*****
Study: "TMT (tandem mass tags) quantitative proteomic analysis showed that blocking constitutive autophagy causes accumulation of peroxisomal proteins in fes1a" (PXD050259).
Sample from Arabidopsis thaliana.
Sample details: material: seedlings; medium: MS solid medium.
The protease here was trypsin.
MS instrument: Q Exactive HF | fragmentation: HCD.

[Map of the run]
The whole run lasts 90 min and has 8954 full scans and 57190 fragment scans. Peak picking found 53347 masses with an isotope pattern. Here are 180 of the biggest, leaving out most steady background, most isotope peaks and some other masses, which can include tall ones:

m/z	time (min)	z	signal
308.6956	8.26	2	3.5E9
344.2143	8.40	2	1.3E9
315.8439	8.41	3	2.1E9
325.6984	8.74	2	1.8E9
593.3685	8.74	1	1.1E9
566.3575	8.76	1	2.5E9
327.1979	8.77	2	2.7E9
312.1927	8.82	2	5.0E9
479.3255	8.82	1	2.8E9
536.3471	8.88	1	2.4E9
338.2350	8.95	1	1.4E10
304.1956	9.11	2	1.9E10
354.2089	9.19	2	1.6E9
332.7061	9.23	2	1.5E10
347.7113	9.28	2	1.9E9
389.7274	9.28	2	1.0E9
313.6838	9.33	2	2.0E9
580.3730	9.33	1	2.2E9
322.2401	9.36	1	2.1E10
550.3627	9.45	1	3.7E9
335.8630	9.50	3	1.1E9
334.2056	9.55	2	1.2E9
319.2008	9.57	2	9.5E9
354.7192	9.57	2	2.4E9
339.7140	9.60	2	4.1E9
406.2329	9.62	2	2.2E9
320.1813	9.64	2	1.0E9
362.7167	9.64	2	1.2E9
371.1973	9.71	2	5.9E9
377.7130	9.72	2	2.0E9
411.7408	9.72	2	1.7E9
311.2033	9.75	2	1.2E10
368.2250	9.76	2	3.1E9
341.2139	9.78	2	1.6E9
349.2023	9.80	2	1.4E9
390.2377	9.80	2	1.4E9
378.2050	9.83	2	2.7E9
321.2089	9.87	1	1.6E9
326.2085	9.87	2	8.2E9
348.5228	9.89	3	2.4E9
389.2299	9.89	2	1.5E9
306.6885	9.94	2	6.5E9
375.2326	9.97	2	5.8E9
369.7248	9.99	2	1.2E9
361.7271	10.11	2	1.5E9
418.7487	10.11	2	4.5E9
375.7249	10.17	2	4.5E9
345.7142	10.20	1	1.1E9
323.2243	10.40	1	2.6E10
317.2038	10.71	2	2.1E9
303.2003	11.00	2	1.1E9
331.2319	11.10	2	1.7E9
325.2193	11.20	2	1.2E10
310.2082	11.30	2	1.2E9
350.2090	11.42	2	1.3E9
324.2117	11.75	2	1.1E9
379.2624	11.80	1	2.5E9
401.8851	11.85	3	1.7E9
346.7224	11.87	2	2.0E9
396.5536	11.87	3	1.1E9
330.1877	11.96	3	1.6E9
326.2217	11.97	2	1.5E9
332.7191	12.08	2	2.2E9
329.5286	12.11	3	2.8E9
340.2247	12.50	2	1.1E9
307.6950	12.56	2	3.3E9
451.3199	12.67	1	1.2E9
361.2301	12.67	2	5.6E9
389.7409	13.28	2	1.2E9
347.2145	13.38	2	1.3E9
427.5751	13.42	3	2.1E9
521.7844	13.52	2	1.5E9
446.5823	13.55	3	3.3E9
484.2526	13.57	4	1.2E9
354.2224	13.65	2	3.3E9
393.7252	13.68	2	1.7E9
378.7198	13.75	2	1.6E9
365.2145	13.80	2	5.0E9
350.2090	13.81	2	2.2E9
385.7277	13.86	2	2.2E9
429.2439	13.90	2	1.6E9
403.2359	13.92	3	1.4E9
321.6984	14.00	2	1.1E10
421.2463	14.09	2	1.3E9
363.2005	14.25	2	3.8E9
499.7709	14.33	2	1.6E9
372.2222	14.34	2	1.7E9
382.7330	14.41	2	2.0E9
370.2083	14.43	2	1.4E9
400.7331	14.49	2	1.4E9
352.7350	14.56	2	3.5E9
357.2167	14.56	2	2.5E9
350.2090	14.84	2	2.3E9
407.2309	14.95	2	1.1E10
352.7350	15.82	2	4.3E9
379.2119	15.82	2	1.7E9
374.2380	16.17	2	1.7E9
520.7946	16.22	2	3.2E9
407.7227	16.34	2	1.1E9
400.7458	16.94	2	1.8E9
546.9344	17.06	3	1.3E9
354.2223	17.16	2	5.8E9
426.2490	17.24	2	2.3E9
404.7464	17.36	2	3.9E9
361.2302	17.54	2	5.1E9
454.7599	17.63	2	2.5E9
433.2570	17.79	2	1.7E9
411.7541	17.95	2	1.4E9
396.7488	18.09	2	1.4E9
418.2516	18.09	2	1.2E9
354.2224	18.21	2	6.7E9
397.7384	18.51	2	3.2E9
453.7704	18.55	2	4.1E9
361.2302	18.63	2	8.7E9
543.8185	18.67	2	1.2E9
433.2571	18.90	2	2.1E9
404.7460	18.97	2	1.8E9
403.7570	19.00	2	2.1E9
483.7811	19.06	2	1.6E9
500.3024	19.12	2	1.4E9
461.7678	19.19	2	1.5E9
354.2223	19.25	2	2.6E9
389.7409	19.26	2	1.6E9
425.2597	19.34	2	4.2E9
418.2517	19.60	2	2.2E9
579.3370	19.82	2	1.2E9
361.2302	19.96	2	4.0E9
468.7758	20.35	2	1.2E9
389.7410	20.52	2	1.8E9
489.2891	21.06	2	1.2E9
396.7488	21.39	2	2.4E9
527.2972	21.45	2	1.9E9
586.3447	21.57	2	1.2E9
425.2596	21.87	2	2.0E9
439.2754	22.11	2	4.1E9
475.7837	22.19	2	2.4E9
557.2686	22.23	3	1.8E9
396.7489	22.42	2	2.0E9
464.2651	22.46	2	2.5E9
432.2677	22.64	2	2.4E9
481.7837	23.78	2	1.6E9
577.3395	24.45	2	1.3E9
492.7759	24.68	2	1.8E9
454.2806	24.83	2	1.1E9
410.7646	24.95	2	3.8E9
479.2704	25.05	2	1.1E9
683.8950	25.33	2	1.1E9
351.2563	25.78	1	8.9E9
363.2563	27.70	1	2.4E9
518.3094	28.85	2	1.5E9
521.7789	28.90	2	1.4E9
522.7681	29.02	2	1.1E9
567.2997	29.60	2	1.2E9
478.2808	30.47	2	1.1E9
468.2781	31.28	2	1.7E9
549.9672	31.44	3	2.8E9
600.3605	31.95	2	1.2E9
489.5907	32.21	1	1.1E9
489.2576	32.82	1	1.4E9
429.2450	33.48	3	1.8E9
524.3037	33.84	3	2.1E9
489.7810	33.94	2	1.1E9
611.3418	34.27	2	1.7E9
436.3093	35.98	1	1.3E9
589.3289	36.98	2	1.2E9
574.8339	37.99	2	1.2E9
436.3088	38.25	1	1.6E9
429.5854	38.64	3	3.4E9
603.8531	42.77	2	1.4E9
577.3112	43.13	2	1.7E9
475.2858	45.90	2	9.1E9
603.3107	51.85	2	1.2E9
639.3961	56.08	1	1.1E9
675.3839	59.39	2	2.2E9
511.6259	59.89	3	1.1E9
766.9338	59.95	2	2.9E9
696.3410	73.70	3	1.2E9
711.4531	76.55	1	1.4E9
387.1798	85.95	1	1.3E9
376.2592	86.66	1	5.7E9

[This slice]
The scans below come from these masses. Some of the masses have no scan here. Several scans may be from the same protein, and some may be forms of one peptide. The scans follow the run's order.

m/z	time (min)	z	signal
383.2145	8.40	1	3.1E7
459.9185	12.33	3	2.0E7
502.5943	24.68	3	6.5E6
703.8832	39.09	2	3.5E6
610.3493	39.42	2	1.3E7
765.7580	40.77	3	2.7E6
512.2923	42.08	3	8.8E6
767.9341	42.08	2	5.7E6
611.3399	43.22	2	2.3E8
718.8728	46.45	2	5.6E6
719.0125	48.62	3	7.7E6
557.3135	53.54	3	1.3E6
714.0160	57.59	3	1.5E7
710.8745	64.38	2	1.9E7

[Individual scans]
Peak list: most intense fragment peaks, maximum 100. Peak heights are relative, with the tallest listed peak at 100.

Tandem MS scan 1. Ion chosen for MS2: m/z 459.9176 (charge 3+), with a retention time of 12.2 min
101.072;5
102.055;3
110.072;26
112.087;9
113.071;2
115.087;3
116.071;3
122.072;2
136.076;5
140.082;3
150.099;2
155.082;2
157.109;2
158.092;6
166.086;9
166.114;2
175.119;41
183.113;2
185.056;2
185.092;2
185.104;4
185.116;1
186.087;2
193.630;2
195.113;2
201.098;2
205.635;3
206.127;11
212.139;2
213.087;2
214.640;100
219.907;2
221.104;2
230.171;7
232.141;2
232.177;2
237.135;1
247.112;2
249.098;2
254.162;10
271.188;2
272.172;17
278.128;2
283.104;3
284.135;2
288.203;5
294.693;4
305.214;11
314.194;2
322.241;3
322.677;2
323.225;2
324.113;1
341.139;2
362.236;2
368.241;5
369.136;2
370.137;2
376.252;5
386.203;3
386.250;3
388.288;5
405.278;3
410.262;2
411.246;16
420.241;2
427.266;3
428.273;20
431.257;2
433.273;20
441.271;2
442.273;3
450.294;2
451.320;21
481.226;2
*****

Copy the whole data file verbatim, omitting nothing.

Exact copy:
Study: "TMT (tandem mass tags) quantitative proteomic analysis showed that blocking constitutive autophagy causes accumulation of peroxisomal proteins in fes1a" (PXD050259).
Sample from Arabidopsis thaliana.
Sample details: material: seedlings; medium: MS solid medium.
The protease here was trypsin.
MS instrument: Q Exactive HF | fragmentation: HCD.

[Map of the run]
The whole run lasts 90 min and has 8954 full scans and 57190 fragment scans. Peak picking found 53347 masses with an isotope pattern. Here are 180 of the biggest, leaving out most steady background, most isotope peaks and some other masses, which can include tall ones:

m/z	time (min)	z	signal
308.6956	8.26	2	3.5E9
344.2143	8.40	2	1.3E9
315.8439	8.41	3	2.1E9
325.6984	8.74	2	1.8E9
593.3685	8.74	1	1.1E9
566.3575	8.76	1	2.5E9
327.1979	8.77	2	2.7E9
312.1927	8.82	2	5.0E9
479.3255	8.82	1	2.8E9
536.3471	8.88	1	2.4E9
338.2350	8.95	1	1.4E10
304.1956	9.11	2	1.9E10
354.2089	9.19	2	1.6E9
332.7061	9.23	2	1.5E10
347.7113	9.28	2	1.9E9
389.7274	9.28	2	1.0E9
313.6838	9.33	2	2.0E9
580.3730	9.33	1	2.2E9
322.2401	9.36	1	2.1E10
550.3627	9.45	1	3.7E9
335.8630	9.50	3	1.1E9
334.2056	9.55	2	1.2E9
319.2008	9.57	2	9.5E9
354.7192	9.57	2	2.4E9
339.7140	9.60	2	4.1E9
406.2329	9.62	2	2.2E9
320.1813	9.64	2	1.0E9
362.7167	9.64	2	1.2E9
371.1973	9.71	2	5.9E9
377.7130	9.72	2	2.0E9
411.7408	9.72	2	1.7E9
311.2033	9.75	2	1.2E10
368.2250	9.76	2	3.1E9
341.2139	9.78	2	1.6E9
349.2023	9.80	2	1.4E9
390.2377	9.80	2	1.4E9
378.2050	9.83	2	2.7E9
321.2089	9.87	1	1.6E9
326.2085	9.87	2	8.2E9
348.5228	9.89	3	2.4E9
389.2299	9.89	2	1.5E9
306.6885	9.94	2	6.5E9
375.2326	9.97	2	5.8E9
369.7248	9.99	2	1.2E9
361.7271	10.11	2	1.5E9
418.7487	10.11	2	4.5E9
375.7249	10.17	2	4.5E9
345.7142	10.20	1	1.1E9
323.2243	10.40	1	2.6E10
317.2038	10.71	2	2.1E9
303.2003	11.00	2	1.1E9
331.2319	11.10	2	1.7E9
325.2193	11.20	2	1.2E10
310.2082	11.30	2	1.2E9
350.2090	11.42	2	1.3E9
324.2117	11.75	2	1.1E9
379.2624	11.80	1	2.5E9
401.8851	11.85	3	1.7E9
346.7224	11.87	2	2.0E9
396.5536	11.87	3	1.1E9
330.1877	11.96	3	1.6E9
326.2217	11.97	2	1.5E9
332.7191	12.08	2	2.2E9
329.5286	12.11	3	2.8E9
340.2247	12.50	2	1.1E9
307.6950	12.56	2	3.3E9
451.3199	12.67	1	1.2E9
361.2301	12.67	2	5.6E9
389.7409	13.28	2	1.2E9
347.2145	13.38	2	1.3E9
427.5751	13.42	3	2.1E9
521.7844	13.52	2	1.5E9
446.5823	13.55	3	3.3E9
484.2526	13.57	4	1.2E9
354.2224	13.65	2	3.3E9
393.7252	13.68	2	1.7E9
378.7198	13.75	2	1.6E9
365.2145	13.80	2	5.0E9
350.2090	13.81	2	2.2E9
385.7277	13.86	2	2.2E9
429.2439	13.90	2	1.6E9
403.2359	13.92	3	1.4E9
321.6984	14.00	2	1.1E10
421.2463	14.09	2	1.3E9
363.2005	14.25	2	3.8E9
499.7709	14.33	2	1.6E9
372.2222	14.34	2	1.7E9
382.7330	14.41	2	2.0E9
370.2083	14.43	2	1.4E9
400.7331	14.49	2	1.4E9
352.7350	14.56	2	3.5E9
357.2167	14.56	2	2.5E9
350.2090	14.84	2	2.3E9
407.2309	14.95	2	1.1E10
352.7350	15.82	2	4.3E9
379.2119	15.82	2	1.7E9
374.2380	16.17	2	1.7E9
520.7946	16.22	2	3.2E9
407.7227	16.34	2	1.1E9
400.7458	16.94	2	1.8E9
546.9344	17.06	3	1.3E9
354.2223	17.16	2	5.8E9
426.2490	17.24	2	2.3E9
404.7464	17.36	2	3.9E9
361.2302	17.54	2	5.1E9
454.7599	17.63	2	2.5E9
433.2570	17.79	2	1.7E9
411.7541	17.95	2	1.4E9
396.7488	18.09	2	1.4E9
418.2516	18.09	2	1.2E9
354.2224	18.21	2	6.7E9
397.7384	18.51	2	3.2E9
453.7704	18.55	2	4.1E9
361.2302	18.63	2	8.7E9
543.8185	18.67	2	1.2E9
433.2571	18.90	2	2.1E9
404.7460	18.97	2	1.8E9
403.7570	19.00	2	2.1E9
483.7811	19.06	2	1.6E9
500.3024	19.12	2	1.4E9
461.7678	19.19	2	1.5E9
354.2223	19.25	2	2.6E9
389.7409	19.26	2	1.6E9
425.2597	19.34	2	4.2E9
418.2517	19.60	2	2.2E9
579.3370	19.82	2	1.2E9
361.2302	19.96	2	4.0E9
468.7758	20.35	2	1.2E9
389.7410	20.52	2	1.8E9
489.2891	21.06	2	1.2E9
396.7488	21.39	2	2.4E9
527.2972	21.45	2	1.9E9
586.3447	21.57	2	1.2E9
425.2596	21.87	2	2.0E9
439.2754	22.11	2	4.1E9
475.7837	22.19	2	2.4E9
557.2686	22.23	3	1.8E9
396.7489	22.42	2	2.0E9
464.2651	22.46	2	2.5E9
432.2677	22.64	2	2.4E9
481.7837	23.78	2	1.6E9
577.3395	24.45	2	1.3E9
492.7759	24.68	2	1.8E9
454.2806	24.83	2	1.1E9
410.7646	24.95	2	3.8E9
479.2704	25.05	2	1.1E9
683.8950	25.33	2	1.1E9
351.2563	25.78	1	8.9E9
363.2563	27.70	1	2.4E9
518.3094	28.85	2	1.5E9
521.7789	28.90	2	1.4E9
522.7681	29.02	2	1.1E9
567.2997	29.60	2	1.2E9
478.2808	30.47	2	1.1E9
468.2781	31.28	2	1.7E9
549.9672	31.44	3	2.8E9
600.3605	31.95	2	1.2E9
489.5907	32.21	1	1.1E9
489.2576	32.82	1	1.4E9
429.2450	33.48	3	1.8E9
524.3037	33.84	3	2.1E9
489.7810	33.94	2	1.1E9
611.3418	34.27	2	1.7E9
436.3093	35.98	1	1.3E9
589.3289	36.98	2	1.2E9
574.8339	37.99	2	1.2E9
436.3088	38.25	1	1.6E9
429.5854	38.64	3	3.4E9
603.8531	42.77	2	1.4E9
577.3112	43.13	2	1.7E9
475.2858	45.90	2	9.1E9
603.3107	51.85	2	1.2E9
639.3961	56.08	1	1.1E9
675.3839	59.39	2	2.2E9
511.6259	59.89	3	1.1E9
766.9338	59.95	2	2.9E9
696.3410	73.70	3	1.2E9
711.4531	76.55	1	1.4E9
387.1798	85.95	1	1.3E9
376.2592	86.66	1	5.7E9

[This slice]
The scans below come from these masses. Some of the masses have no scan here. Several scans may be from the same protein, and some may be forms of one peptide. The scans follow the run's order.

m/z	time (min)	z	signal
383.2145	8.40	1	3.1E7
459.9185	12.33	3	2.0E7
502.5943	24.68	3	6.5E6
703.8832	39.09	2	3.5E6
610.3493	39.42	2	1.3E7
765.7580	40.77	3	2.7E6
512.2923	42.08	3	8.8E6
767.9341	42.08	2	5.7E6
611.3399	43.22	2	2.3E8
718.8728	46.45	2	5.6E6
719.0125	48.62	3	7.7E6
557.3135	53.54	3	1.3E6
714.0160	57.59	3	1.5E7
710.8745	64.38	2	1.9E7

[Individual scans]
Peak list: most intense fragment peaks, maximum 100. Peak heights are relative, with the tallest listed peak at 100.

Tandem MS scan 1. Ion chosen for MS2: m/z 459.9176 (charge 3+), with a retention time of 12.2 min
101.072;5
102.055;3
110.072;26
112.087;9
113.071;2
115.087;3
116.071;3
122.072;2
136.076;5
140.082;3
150.099;2
155.082;2
157.109;2
158.092;6
166.086;9
166.114;2
175.119;41
183.113;2
185.056;2
185.092;2
185.104;4
185.116;1
186.087;2
193.630;2
195.113;2
201.098;2
205.635;3
206.127;11
212.139;2
213.087;2
214.640;100
219.907;2
221.104;2
230.171;7
232.141;2
232.177;2
237.135;1
247.112;2
249.098;2
254.162;10
271.188;2
272.172;17
278.128;2
283.104;3
284.135;2
288.203;5
294.693;4
305.214;11
314.194;2
322.241;3
322.677;2
323.225;2
324.113;1
341.139;2
362.236;2
368.241;5
369.136;2
370.137;2
376.252;5
386.203;3
386.250;3
388.288;5
405.278;3
410.262;2
411.246;16
420.241;2
427.266;3
428.273;20
431.257;2
433.273;20
441.271;2
442.273;3
450.294;2
451.320;21
481.226;2